The NHS must act “in the spirit” of the Working Time Directive (WTD) when deciding how to solve the problem of junior doctors’ hours, NHS Employers has warned.
From August 2009, doctors will be limited to working 48 hours a week. A report into doctors’ training last week by Sir John Tooke warned that education could suffer when the directive comes into force.
Tooke suggested the introduction of new contracts that would separate work on the wards from training time.
But Sian Thomas, deputy director of NHS Employers, which represents trusts on workforce issues, remained unconvinced by the recommendation.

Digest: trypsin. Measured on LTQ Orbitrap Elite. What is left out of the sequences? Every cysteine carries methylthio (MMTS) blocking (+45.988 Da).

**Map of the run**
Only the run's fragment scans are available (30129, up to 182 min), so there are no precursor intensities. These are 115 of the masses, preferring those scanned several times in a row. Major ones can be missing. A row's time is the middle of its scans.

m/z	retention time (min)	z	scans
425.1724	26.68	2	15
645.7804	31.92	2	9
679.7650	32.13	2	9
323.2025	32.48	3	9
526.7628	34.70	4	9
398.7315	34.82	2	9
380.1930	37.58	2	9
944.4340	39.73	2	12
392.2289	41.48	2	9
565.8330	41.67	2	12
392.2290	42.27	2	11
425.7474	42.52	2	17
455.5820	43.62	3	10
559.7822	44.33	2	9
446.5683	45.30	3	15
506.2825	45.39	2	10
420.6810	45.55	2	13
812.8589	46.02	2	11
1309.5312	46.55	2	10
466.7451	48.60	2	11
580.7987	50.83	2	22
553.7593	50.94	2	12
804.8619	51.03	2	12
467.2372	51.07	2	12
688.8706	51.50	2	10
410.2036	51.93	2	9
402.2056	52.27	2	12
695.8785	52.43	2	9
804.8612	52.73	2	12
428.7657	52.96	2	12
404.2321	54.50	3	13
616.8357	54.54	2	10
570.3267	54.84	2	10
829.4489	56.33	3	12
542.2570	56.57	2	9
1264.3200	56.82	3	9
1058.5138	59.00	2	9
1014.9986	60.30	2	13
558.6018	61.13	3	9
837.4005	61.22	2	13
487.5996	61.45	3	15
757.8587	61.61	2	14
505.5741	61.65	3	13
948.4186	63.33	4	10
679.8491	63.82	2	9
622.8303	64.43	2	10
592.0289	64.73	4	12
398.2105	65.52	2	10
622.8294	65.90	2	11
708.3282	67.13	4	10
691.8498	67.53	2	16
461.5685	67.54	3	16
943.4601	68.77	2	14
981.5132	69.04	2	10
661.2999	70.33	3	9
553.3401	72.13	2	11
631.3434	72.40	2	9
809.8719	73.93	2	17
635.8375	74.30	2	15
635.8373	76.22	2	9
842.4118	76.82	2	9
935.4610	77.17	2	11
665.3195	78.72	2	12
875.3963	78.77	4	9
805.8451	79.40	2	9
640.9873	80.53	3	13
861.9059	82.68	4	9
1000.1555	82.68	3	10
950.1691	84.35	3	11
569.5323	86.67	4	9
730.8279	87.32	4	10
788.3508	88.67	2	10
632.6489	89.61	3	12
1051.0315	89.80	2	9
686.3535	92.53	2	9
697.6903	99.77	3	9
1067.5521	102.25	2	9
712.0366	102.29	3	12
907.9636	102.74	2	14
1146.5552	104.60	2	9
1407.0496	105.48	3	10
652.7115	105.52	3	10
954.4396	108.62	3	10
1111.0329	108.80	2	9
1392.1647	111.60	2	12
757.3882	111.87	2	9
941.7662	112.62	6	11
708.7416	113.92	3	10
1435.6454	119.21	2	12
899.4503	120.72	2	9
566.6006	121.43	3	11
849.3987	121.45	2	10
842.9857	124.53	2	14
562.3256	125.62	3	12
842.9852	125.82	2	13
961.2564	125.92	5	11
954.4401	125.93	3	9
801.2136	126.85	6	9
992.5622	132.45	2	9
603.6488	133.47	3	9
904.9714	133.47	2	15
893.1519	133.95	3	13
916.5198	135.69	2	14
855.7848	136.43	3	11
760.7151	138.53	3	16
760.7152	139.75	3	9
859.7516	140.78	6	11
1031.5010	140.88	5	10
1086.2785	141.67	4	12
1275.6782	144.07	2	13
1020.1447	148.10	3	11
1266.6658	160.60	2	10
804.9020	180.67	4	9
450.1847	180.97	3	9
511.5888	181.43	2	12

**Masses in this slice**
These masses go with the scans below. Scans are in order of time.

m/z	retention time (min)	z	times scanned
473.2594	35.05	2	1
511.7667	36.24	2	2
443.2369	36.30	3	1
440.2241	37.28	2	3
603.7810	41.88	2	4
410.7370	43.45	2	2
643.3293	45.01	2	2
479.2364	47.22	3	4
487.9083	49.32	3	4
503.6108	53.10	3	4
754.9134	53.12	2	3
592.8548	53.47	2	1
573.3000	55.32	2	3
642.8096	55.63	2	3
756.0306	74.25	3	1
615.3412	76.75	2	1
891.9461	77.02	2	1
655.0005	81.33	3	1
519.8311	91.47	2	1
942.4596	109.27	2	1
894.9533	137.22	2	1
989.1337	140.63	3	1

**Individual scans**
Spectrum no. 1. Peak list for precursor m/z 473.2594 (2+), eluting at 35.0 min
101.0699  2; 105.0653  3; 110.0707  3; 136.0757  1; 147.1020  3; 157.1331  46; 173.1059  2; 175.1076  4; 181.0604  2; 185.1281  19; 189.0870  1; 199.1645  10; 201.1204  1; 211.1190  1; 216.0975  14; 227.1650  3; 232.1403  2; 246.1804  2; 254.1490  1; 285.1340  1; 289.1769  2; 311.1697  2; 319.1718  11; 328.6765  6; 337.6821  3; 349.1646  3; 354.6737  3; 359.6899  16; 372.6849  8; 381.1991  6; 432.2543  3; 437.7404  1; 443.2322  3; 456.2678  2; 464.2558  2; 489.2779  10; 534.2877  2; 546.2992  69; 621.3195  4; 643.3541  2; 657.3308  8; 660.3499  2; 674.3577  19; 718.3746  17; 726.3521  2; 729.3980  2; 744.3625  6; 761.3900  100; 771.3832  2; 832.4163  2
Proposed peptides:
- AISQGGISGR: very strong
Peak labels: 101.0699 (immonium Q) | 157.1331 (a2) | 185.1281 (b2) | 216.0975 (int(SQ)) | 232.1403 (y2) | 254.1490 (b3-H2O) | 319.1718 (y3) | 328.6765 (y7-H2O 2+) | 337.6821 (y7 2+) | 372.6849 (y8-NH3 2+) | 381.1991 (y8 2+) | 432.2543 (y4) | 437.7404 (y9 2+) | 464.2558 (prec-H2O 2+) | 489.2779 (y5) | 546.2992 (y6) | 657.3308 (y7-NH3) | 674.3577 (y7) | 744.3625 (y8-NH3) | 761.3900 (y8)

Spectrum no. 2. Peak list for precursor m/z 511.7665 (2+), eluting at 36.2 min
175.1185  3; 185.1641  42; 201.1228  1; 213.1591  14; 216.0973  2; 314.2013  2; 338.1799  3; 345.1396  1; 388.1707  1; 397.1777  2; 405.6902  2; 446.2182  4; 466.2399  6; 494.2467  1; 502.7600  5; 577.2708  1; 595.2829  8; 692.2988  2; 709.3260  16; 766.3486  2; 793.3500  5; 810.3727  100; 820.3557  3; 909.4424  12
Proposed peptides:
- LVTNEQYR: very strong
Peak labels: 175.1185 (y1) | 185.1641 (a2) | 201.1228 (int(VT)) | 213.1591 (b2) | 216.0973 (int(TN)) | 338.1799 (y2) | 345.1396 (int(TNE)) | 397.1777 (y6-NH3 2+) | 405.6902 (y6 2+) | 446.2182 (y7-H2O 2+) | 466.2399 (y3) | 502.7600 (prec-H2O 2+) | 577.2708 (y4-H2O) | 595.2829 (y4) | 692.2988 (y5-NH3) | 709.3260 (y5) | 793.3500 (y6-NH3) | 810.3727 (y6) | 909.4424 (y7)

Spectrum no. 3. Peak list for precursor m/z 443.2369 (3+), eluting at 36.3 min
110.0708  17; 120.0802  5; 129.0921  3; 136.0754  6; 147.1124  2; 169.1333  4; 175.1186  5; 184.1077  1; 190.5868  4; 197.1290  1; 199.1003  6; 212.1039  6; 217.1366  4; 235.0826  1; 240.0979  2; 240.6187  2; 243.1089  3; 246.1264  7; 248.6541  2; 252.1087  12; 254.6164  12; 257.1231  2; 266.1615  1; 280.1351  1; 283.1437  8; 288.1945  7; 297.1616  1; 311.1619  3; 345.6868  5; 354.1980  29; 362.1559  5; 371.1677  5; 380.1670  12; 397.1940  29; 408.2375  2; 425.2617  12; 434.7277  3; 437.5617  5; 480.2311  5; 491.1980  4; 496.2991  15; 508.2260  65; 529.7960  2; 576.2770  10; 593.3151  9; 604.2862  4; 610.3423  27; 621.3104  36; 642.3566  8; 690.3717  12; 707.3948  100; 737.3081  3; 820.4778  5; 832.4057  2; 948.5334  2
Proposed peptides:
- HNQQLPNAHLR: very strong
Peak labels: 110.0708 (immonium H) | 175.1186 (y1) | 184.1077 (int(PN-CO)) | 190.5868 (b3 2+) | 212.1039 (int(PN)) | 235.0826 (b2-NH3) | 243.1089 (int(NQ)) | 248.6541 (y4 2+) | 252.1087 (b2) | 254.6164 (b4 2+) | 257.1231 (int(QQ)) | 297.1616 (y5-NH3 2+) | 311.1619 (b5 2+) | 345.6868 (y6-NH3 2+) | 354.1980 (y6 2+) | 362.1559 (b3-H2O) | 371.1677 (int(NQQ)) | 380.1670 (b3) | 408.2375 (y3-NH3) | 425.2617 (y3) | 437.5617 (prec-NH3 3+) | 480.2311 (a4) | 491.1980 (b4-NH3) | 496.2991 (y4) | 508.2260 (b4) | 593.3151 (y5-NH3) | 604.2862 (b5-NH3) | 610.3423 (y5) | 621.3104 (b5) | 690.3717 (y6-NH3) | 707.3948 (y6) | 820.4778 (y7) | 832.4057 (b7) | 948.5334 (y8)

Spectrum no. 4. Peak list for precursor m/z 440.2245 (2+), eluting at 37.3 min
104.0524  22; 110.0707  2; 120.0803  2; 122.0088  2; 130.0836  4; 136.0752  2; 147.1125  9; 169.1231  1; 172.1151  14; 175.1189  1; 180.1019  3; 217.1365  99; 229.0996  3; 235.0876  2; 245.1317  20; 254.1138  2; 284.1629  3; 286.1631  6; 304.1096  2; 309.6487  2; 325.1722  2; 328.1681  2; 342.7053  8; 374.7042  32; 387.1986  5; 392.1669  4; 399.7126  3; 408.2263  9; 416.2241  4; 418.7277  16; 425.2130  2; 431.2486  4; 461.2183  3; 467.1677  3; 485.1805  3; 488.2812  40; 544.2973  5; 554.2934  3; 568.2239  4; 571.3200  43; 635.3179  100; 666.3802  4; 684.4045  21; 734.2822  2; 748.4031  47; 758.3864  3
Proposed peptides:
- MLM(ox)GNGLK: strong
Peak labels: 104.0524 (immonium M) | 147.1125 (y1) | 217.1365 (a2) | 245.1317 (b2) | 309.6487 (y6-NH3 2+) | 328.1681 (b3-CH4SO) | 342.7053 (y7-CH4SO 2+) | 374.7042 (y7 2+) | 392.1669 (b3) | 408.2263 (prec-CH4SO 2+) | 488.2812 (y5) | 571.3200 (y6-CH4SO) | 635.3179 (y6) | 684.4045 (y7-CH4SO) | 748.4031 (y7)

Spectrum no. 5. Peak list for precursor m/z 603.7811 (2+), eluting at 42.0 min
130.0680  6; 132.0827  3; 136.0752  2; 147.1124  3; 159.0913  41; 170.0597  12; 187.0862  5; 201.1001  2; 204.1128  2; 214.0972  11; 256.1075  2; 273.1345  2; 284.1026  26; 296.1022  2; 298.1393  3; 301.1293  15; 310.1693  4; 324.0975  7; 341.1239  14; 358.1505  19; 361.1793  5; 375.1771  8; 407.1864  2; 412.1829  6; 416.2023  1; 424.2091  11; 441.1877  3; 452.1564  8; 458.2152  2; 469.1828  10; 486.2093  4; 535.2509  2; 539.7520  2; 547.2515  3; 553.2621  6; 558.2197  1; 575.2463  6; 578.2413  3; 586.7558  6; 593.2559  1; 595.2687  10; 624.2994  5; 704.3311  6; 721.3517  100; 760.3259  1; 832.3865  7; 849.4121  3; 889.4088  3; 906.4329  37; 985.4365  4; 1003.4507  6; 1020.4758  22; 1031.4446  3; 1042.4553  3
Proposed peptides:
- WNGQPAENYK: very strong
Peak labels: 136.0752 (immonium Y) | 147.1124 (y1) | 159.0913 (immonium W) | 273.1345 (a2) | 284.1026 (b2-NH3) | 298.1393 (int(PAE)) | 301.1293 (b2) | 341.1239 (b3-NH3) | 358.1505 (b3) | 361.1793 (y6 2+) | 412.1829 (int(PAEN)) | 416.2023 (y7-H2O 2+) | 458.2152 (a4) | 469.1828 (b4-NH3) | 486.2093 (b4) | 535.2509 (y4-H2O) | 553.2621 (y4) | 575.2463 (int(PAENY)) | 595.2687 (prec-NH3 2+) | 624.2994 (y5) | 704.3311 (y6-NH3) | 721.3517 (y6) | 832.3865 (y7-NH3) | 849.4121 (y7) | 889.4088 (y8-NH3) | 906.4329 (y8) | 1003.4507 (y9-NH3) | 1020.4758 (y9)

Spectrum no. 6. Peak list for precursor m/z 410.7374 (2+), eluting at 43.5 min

“Anything [employers] do has to be in the spirit of the WTD, and I’m not sure this plan would be,” she said.
Several NHS pilot projects are exploring ways of complying with the WTD and the workforce implications. “NHS Employers is working with the Department of Health to share best practice across the health service,” Thomas said.
“Employers’ priorities have always been in maintaining high-quality patient care alongside excellent clinical training. But you still have to come back to the fact that doctors will be gaining less experience and continuity of patient care will be affected,” she warned.